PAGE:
Roger Hargreaves began writing Mr Men books in 1971
The Norfolk dialect is being recorded for posterity at a British Library-run project in The Forum, Norwich.
Visitors will get the chance to record their voices as part of the Evolving English showcase, which will be used to study how language changes.
"It's a great way of people celebrating their county and the way that we speak the English language," said James Carswell from Norfolk County Council.
The event runs until Saturday, 29 January 2011.
The Norfolk accent is often looked upon with derision by non-natives, but Mr Carswell believes that people from Norfolk should be proud of their heritage.
"I think that everyone should be proud of this accent, I think that we're a great county," said Mr Carswell.
"People should remember that if you visit places like America and Australia you'll see how the Norfolk accent has developed in their national language," he added.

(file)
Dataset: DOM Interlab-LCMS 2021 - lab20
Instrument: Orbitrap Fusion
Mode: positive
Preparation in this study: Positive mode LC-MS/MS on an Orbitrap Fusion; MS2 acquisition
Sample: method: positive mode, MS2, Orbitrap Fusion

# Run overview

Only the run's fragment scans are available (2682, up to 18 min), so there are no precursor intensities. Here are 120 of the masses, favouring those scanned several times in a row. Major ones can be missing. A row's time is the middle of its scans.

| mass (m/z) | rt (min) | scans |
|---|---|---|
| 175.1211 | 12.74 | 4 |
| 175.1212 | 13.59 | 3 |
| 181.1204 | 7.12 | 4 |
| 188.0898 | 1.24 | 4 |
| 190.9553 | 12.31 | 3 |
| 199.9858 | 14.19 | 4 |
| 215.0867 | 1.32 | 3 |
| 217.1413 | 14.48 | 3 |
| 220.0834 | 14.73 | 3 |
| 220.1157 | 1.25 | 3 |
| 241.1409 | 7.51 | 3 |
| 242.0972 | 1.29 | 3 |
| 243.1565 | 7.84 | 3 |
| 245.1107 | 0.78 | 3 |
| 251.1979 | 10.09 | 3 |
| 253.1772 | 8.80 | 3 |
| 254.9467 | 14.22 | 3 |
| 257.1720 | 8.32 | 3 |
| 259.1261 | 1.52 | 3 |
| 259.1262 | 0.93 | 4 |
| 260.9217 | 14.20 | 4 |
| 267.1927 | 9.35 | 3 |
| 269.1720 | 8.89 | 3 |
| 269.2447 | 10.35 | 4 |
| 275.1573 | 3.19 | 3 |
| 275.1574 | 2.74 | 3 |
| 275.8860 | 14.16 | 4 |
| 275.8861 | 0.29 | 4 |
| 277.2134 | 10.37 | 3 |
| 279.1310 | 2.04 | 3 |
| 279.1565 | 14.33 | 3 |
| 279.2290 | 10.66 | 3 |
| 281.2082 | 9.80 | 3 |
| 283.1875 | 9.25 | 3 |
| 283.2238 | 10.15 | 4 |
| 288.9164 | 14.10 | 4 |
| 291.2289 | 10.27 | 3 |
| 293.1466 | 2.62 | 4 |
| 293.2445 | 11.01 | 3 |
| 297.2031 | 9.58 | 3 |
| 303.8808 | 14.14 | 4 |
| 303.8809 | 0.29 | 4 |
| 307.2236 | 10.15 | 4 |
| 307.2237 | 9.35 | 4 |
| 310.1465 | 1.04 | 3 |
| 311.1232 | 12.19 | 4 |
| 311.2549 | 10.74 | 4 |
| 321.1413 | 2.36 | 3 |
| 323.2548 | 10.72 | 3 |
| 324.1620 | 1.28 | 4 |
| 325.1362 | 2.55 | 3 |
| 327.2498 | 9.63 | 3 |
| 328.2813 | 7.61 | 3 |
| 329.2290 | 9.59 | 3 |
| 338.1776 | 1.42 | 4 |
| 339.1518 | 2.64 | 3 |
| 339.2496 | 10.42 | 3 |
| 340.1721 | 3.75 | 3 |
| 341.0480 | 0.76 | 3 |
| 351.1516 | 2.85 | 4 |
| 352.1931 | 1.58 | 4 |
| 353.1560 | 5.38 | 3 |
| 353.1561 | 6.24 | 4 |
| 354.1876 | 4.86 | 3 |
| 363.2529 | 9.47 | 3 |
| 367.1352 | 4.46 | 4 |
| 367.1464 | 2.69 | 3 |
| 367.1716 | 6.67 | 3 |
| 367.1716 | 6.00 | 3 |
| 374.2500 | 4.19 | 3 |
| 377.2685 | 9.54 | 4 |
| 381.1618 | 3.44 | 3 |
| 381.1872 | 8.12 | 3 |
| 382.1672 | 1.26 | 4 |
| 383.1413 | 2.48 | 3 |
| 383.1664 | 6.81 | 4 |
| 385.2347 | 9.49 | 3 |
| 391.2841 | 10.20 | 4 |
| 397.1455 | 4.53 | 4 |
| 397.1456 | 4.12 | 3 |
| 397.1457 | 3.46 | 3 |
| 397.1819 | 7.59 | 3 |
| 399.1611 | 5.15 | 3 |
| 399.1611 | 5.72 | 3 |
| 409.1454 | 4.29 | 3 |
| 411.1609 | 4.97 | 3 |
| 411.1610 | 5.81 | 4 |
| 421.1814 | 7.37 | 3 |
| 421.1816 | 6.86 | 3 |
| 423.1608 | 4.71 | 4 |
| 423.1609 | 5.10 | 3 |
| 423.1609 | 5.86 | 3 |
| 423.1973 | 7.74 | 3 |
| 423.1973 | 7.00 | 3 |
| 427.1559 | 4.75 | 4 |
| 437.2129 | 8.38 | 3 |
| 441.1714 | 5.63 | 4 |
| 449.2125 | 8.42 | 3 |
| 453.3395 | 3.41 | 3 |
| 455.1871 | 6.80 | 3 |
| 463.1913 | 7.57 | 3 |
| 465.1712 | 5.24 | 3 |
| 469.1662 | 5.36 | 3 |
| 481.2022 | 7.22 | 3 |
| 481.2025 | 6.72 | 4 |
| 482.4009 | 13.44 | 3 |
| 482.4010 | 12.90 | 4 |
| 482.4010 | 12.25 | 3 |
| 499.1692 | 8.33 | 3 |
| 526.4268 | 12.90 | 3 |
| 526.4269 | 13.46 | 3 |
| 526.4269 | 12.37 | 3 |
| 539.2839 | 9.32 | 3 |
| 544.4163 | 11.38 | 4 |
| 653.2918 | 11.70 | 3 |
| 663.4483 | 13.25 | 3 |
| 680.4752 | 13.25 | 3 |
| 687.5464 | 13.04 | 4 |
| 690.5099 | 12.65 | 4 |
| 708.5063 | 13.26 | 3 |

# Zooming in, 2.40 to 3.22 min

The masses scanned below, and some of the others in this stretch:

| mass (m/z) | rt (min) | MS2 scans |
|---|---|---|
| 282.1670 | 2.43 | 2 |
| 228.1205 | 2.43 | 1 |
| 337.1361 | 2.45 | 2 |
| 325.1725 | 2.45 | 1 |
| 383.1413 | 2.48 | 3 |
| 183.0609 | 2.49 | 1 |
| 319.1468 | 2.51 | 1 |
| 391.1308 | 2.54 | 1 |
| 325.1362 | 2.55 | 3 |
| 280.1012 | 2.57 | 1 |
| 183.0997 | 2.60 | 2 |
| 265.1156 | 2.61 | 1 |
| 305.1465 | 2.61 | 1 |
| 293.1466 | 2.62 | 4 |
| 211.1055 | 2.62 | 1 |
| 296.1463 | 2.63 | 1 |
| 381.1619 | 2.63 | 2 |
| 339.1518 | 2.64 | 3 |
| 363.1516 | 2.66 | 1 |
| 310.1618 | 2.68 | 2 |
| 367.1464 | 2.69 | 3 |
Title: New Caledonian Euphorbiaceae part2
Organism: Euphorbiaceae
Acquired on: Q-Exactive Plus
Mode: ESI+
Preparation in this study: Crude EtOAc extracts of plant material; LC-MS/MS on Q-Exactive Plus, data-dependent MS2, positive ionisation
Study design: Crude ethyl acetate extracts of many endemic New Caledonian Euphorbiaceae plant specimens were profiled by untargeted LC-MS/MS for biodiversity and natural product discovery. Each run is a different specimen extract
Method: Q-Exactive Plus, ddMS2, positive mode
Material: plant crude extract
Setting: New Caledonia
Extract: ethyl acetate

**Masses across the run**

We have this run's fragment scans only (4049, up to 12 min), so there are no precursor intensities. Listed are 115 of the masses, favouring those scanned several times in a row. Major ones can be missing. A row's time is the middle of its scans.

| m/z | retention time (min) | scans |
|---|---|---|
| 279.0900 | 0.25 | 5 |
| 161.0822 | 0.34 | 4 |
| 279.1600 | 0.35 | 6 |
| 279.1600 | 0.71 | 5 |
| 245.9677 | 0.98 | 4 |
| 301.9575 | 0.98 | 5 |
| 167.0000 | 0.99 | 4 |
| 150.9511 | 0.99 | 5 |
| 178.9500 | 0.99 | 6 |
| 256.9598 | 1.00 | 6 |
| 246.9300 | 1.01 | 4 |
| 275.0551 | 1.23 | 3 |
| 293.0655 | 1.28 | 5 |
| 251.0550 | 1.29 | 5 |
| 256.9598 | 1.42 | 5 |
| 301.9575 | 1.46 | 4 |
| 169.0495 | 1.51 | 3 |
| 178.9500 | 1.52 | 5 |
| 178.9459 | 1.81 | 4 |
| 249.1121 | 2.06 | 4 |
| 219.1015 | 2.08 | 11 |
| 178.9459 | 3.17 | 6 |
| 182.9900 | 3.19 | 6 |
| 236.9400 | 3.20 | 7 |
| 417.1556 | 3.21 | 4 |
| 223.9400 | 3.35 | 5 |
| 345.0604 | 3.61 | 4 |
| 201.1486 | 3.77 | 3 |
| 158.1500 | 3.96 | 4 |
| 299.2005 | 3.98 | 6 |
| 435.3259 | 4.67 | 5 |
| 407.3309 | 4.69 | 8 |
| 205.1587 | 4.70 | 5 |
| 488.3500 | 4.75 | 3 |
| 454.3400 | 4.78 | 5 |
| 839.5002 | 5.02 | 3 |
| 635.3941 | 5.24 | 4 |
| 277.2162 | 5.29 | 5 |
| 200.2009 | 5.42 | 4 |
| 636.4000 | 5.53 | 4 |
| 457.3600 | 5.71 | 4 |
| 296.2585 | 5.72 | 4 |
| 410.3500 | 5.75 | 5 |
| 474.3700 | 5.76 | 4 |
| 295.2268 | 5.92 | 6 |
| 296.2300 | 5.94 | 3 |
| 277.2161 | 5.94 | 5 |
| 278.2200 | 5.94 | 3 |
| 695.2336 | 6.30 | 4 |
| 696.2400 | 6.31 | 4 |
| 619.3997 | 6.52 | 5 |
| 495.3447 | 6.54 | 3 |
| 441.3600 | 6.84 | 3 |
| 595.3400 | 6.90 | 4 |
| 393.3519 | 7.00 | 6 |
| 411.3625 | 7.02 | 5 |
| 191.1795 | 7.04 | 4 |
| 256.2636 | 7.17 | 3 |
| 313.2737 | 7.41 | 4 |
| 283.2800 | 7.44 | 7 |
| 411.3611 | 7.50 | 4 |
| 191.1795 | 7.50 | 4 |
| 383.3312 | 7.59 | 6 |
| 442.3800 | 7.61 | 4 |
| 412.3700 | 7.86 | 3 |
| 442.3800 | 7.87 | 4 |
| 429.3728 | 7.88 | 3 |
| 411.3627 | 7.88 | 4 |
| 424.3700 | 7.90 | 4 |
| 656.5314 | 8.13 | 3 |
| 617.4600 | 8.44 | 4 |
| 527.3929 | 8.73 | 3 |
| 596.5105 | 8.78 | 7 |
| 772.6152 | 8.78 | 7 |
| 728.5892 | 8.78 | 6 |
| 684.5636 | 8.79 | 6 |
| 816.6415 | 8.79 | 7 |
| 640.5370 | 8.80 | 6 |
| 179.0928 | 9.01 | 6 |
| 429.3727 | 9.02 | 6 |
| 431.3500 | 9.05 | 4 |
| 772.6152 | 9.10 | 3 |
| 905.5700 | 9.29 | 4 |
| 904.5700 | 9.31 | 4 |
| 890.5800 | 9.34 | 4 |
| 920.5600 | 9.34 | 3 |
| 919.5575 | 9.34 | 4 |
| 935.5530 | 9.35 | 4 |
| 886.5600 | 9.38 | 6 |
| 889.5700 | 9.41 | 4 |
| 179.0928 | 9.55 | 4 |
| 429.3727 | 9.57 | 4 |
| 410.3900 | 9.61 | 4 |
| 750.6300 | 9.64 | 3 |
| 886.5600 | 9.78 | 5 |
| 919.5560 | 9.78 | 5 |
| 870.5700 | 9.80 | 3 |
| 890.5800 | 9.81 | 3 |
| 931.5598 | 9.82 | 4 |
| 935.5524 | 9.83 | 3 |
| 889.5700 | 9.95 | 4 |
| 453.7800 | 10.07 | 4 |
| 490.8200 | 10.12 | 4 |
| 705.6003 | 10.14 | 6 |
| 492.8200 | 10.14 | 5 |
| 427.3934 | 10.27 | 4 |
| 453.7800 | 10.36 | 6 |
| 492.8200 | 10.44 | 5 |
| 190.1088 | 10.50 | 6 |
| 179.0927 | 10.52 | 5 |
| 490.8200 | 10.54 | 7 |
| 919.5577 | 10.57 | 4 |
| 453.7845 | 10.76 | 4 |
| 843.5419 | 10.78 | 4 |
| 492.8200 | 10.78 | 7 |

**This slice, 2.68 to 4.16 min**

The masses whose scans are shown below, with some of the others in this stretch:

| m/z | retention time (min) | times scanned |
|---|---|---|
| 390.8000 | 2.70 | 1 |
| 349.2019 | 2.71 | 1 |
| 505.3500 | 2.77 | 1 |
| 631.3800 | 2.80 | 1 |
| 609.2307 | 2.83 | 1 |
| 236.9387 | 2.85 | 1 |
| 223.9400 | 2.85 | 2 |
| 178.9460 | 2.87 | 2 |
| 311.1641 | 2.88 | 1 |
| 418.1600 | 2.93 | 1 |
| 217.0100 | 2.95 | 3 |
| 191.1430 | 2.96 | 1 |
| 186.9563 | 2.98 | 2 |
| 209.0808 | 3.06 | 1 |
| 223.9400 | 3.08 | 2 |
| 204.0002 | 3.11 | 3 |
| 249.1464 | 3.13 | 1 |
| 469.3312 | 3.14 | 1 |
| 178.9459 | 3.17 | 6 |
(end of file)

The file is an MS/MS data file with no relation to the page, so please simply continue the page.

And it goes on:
A special booth has been installed at the BBC reception at The Forum in Norwich, and organisers want people to either record a selection of words or read an extract from the classic children's book Mr Tickle.
Roger Hargreaves' text has been chosen as it provides a perfect way to differentiate between regional accents.
"Because it's a mixture of the different vowel sounds it provides a good comparison for people's different accents," said Mr Carswell.
The final recordings will be stored in the British Library where they will be available for future generations to study.
"We have a very proud history and a very proud past. Many people move to Norfolk and we just want to see how the dialect has moved on and how it's changed," said Mr Carswell.
The recording booth is open from 10am to 5pm and is located in The Forum, Norwich, until Saturday, 29 January 2011.
Evolving English runs at the British Library in London until Sunday, 3 April 2011.